The Narrative Fallacy inThe Black Swan': An Exploration of Belief and Reasoning
by Ted Tschopp
Understanding Inductive Reasoning and Its Impact on Religion
I am in the middle of reading a book written by Nassim Nicholas Taleb called the Black Swan. The book itself is basically about the problems with inductive reasoning. In the book he parses these ideas out into several more specific fallacies.
- The Narrative fallacy: creating a story post-hoc to create an identifiable cause for a given event.
- The Ludic fallacy: believing that the structured randomness found in games resembles the unstructured randomness found in life
- The Statistical regress fallacy: believing that the probability of future events is predictable by examining occurrences of past events.
The fallacy I want to concentrate on is the narrative fallacy. What fascinates me the most about this is that religions use Narrative to communicate their ideas. Christianity, the religion I feel is true, even goes to the point of stating that the only way that God communicates to people today is mediated via the Bible, a large collection of stories. When we are told to communicate the Gospel, we are told to tell a story. This story is summed up as follows: The creator of the universe entered reality as a human born of a woman in a small town at the center of the known world. He lived a short life, and then was put to death. Three days later he was alive again. When he was alive he claimed that those be swore fealty to Him as Lord would be able to give Him all the bad things they had done in life and have them killed as he was killed. They would also receive the life he received after being dead for three days.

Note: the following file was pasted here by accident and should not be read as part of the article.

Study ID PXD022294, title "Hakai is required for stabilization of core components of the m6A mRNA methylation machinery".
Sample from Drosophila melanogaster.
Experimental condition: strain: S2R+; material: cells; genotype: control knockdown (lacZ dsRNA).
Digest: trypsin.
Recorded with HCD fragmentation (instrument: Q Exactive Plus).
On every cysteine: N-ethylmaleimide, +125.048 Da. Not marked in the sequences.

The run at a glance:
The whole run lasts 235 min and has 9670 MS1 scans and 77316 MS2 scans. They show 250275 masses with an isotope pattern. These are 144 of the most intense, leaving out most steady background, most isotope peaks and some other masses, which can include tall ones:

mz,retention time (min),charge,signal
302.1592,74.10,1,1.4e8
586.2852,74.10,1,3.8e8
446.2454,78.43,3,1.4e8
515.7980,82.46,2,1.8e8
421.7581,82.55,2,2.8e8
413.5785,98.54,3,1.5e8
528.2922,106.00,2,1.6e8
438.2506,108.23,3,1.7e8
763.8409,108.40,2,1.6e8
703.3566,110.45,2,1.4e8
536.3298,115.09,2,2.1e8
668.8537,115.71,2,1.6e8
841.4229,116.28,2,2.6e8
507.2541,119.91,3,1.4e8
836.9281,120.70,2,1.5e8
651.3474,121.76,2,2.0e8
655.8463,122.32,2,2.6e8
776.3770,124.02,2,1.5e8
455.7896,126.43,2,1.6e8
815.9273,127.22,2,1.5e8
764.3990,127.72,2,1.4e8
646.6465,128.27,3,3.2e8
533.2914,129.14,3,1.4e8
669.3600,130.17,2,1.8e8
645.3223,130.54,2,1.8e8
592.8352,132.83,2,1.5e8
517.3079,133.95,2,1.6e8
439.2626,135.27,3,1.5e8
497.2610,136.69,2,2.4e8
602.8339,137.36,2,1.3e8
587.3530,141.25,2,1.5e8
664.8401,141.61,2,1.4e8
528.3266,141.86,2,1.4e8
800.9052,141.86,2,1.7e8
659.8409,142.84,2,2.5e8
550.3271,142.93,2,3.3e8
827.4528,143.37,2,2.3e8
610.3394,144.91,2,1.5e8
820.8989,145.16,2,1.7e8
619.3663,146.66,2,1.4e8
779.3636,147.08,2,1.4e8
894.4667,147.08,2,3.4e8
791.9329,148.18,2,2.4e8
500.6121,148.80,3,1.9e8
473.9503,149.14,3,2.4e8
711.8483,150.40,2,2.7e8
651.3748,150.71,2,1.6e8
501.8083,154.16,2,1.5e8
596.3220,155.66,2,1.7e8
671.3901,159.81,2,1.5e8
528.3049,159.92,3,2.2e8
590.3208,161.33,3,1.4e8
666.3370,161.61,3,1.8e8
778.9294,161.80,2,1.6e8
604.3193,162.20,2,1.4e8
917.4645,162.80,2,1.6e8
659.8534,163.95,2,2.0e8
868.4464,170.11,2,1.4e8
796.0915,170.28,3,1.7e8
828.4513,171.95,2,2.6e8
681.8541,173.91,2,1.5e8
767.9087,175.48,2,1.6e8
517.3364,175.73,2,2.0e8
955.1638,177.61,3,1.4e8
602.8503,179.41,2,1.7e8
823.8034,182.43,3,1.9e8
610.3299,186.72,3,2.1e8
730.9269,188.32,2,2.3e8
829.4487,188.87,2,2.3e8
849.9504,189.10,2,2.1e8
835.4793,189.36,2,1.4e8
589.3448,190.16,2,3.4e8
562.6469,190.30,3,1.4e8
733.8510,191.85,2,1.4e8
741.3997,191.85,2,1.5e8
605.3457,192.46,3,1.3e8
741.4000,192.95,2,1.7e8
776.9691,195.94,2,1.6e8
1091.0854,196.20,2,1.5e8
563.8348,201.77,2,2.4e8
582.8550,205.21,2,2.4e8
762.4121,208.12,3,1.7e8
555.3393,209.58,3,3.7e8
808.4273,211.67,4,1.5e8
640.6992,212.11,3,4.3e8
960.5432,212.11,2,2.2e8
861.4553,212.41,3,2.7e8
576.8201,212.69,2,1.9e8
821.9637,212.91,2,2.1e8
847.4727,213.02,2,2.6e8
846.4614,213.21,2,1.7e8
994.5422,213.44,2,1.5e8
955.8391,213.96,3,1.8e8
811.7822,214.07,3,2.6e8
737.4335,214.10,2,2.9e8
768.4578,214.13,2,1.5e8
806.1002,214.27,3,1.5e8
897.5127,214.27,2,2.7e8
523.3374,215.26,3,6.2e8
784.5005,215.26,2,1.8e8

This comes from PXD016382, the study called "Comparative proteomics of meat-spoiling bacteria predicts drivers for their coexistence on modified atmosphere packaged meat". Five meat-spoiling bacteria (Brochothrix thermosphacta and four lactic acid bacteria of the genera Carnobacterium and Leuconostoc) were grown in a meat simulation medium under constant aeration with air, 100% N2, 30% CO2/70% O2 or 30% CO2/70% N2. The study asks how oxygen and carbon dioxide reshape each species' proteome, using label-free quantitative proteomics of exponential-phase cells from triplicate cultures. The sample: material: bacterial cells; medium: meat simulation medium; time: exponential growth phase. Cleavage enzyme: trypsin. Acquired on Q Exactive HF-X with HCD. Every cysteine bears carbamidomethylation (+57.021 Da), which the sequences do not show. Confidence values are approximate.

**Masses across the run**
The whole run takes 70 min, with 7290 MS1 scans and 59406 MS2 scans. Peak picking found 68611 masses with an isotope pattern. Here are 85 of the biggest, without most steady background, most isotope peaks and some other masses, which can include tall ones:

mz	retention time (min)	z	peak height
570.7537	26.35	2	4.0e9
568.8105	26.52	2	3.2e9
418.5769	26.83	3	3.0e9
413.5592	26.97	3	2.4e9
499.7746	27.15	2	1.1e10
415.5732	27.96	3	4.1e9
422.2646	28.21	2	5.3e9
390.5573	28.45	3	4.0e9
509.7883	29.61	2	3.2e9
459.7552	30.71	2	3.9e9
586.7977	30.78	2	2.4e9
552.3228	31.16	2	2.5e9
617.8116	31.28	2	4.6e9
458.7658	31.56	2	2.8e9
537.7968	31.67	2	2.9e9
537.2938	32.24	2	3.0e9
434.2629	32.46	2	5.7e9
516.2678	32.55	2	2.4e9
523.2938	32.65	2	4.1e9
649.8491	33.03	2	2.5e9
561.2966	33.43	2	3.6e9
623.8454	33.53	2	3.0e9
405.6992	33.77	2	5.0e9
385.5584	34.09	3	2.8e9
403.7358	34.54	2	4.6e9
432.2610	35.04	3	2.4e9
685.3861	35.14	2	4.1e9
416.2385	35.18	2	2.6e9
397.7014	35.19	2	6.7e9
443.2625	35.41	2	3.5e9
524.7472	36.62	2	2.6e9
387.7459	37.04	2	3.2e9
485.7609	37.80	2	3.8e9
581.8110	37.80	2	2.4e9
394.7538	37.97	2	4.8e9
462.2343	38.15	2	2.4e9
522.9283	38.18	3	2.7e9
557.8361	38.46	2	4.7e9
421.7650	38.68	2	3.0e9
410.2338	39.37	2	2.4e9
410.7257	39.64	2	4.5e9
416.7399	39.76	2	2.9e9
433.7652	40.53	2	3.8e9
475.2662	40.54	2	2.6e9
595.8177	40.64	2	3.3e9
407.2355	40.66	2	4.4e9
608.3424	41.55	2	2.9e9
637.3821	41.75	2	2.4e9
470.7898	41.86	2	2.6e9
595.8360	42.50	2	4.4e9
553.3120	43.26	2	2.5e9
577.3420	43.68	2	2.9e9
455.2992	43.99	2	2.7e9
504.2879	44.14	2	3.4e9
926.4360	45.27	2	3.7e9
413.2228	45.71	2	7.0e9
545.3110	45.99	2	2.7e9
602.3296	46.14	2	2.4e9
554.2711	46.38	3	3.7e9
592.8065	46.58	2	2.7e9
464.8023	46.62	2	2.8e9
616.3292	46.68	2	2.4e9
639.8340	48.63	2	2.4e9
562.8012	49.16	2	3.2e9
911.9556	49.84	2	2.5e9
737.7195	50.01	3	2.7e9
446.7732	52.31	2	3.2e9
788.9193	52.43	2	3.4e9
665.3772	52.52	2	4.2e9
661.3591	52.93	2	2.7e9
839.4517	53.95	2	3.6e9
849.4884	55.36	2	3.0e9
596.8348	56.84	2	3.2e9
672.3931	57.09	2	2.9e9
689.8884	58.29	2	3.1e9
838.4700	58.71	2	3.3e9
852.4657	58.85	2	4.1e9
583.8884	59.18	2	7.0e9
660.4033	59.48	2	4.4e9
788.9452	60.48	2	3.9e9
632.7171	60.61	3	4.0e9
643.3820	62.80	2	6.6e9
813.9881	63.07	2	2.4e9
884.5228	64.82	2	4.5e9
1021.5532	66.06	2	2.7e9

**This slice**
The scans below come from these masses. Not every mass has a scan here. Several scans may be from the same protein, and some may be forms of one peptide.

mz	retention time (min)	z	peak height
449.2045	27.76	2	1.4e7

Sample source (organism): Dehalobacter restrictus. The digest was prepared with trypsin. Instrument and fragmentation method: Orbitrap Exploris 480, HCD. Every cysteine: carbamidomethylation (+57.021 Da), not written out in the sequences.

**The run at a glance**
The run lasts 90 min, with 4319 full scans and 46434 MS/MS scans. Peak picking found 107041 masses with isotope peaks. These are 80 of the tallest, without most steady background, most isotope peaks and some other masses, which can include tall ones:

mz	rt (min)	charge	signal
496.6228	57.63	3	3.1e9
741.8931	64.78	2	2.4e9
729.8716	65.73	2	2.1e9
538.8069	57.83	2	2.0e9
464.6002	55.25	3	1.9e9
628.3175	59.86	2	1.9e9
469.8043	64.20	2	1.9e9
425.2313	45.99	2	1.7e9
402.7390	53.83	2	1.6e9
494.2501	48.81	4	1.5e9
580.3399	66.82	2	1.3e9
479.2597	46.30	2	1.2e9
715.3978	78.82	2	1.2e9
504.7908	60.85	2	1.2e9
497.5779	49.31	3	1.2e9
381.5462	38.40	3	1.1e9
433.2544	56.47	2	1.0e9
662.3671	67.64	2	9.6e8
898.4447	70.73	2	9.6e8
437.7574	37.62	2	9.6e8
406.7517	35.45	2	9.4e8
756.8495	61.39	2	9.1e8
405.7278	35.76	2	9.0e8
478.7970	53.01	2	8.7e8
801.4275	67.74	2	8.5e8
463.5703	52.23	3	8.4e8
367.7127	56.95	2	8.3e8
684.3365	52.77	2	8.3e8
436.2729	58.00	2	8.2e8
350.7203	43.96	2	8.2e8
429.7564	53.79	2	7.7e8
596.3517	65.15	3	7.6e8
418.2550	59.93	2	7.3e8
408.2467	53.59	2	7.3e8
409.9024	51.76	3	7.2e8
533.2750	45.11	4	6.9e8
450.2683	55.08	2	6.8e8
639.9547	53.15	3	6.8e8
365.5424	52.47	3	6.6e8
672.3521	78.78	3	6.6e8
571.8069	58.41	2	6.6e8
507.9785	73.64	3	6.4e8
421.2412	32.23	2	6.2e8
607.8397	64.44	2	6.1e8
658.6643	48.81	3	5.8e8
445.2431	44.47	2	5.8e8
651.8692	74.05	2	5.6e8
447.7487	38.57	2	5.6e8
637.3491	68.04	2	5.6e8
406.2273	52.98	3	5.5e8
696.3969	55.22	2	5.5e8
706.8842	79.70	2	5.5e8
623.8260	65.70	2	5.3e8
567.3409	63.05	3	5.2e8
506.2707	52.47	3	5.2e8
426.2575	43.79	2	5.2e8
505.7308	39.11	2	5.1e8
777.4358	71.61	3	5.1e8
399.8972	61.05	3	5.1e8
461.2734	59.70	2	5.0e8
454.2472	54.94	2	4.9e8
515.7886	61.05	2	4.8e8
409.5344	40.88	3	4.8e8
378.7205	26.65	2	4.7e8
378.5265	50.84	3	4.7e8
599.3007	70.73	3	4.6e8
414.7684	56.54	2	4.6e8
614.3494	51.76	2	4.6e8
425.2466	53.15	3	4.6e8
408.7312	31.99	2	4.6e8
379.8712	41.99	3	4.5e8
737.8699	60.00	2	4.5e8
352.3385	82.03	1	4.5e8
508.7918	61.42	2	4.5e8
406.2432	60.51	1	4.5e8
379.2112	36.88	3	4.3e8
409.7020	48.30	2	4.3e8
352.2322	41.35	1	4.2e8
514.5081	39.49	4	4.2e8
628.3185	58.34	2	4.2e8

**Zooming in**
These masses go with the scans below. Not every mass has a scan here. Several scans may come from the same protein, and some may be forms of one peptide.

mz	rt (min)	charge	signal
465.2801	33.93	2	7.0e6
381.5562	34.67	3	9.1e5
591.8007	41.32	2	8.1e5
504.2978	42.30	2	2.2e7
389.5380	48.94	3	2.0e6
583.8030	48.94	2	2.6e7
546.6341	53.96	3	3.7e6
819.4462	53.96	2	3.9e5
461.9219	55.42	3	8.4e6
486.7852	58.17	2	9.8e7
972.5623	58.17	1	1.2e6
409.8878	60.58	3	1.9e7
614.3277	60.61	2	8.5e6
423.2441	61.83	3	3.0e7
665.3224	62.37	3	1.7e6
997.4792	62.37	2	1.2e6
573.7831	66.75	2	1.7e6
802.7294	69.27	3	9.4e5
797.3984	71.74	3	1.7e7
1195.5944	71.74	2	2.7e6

I guess what fascinates me the most is that Taleb tells us that this narrative fallacy is one of the strongest and easiest fallacies for us to fall into. How is it that one of our weakest points in our intellectual armor is also one of the most critical. The book of Romans calls for us to renew our minds. We are called to be crafty as serpents. So we are called as Christians to be ready for this type of post-hoc fallacy.
I guess we can take this in several different directions. The first is that narrative is the mediated way God communicates, therefore it’s not wholly evil. Another direction is that narrative is definitely screwed up I wonder what it looked like before the fall. I also wonder if this fallacy is becoming more and more common as time passes.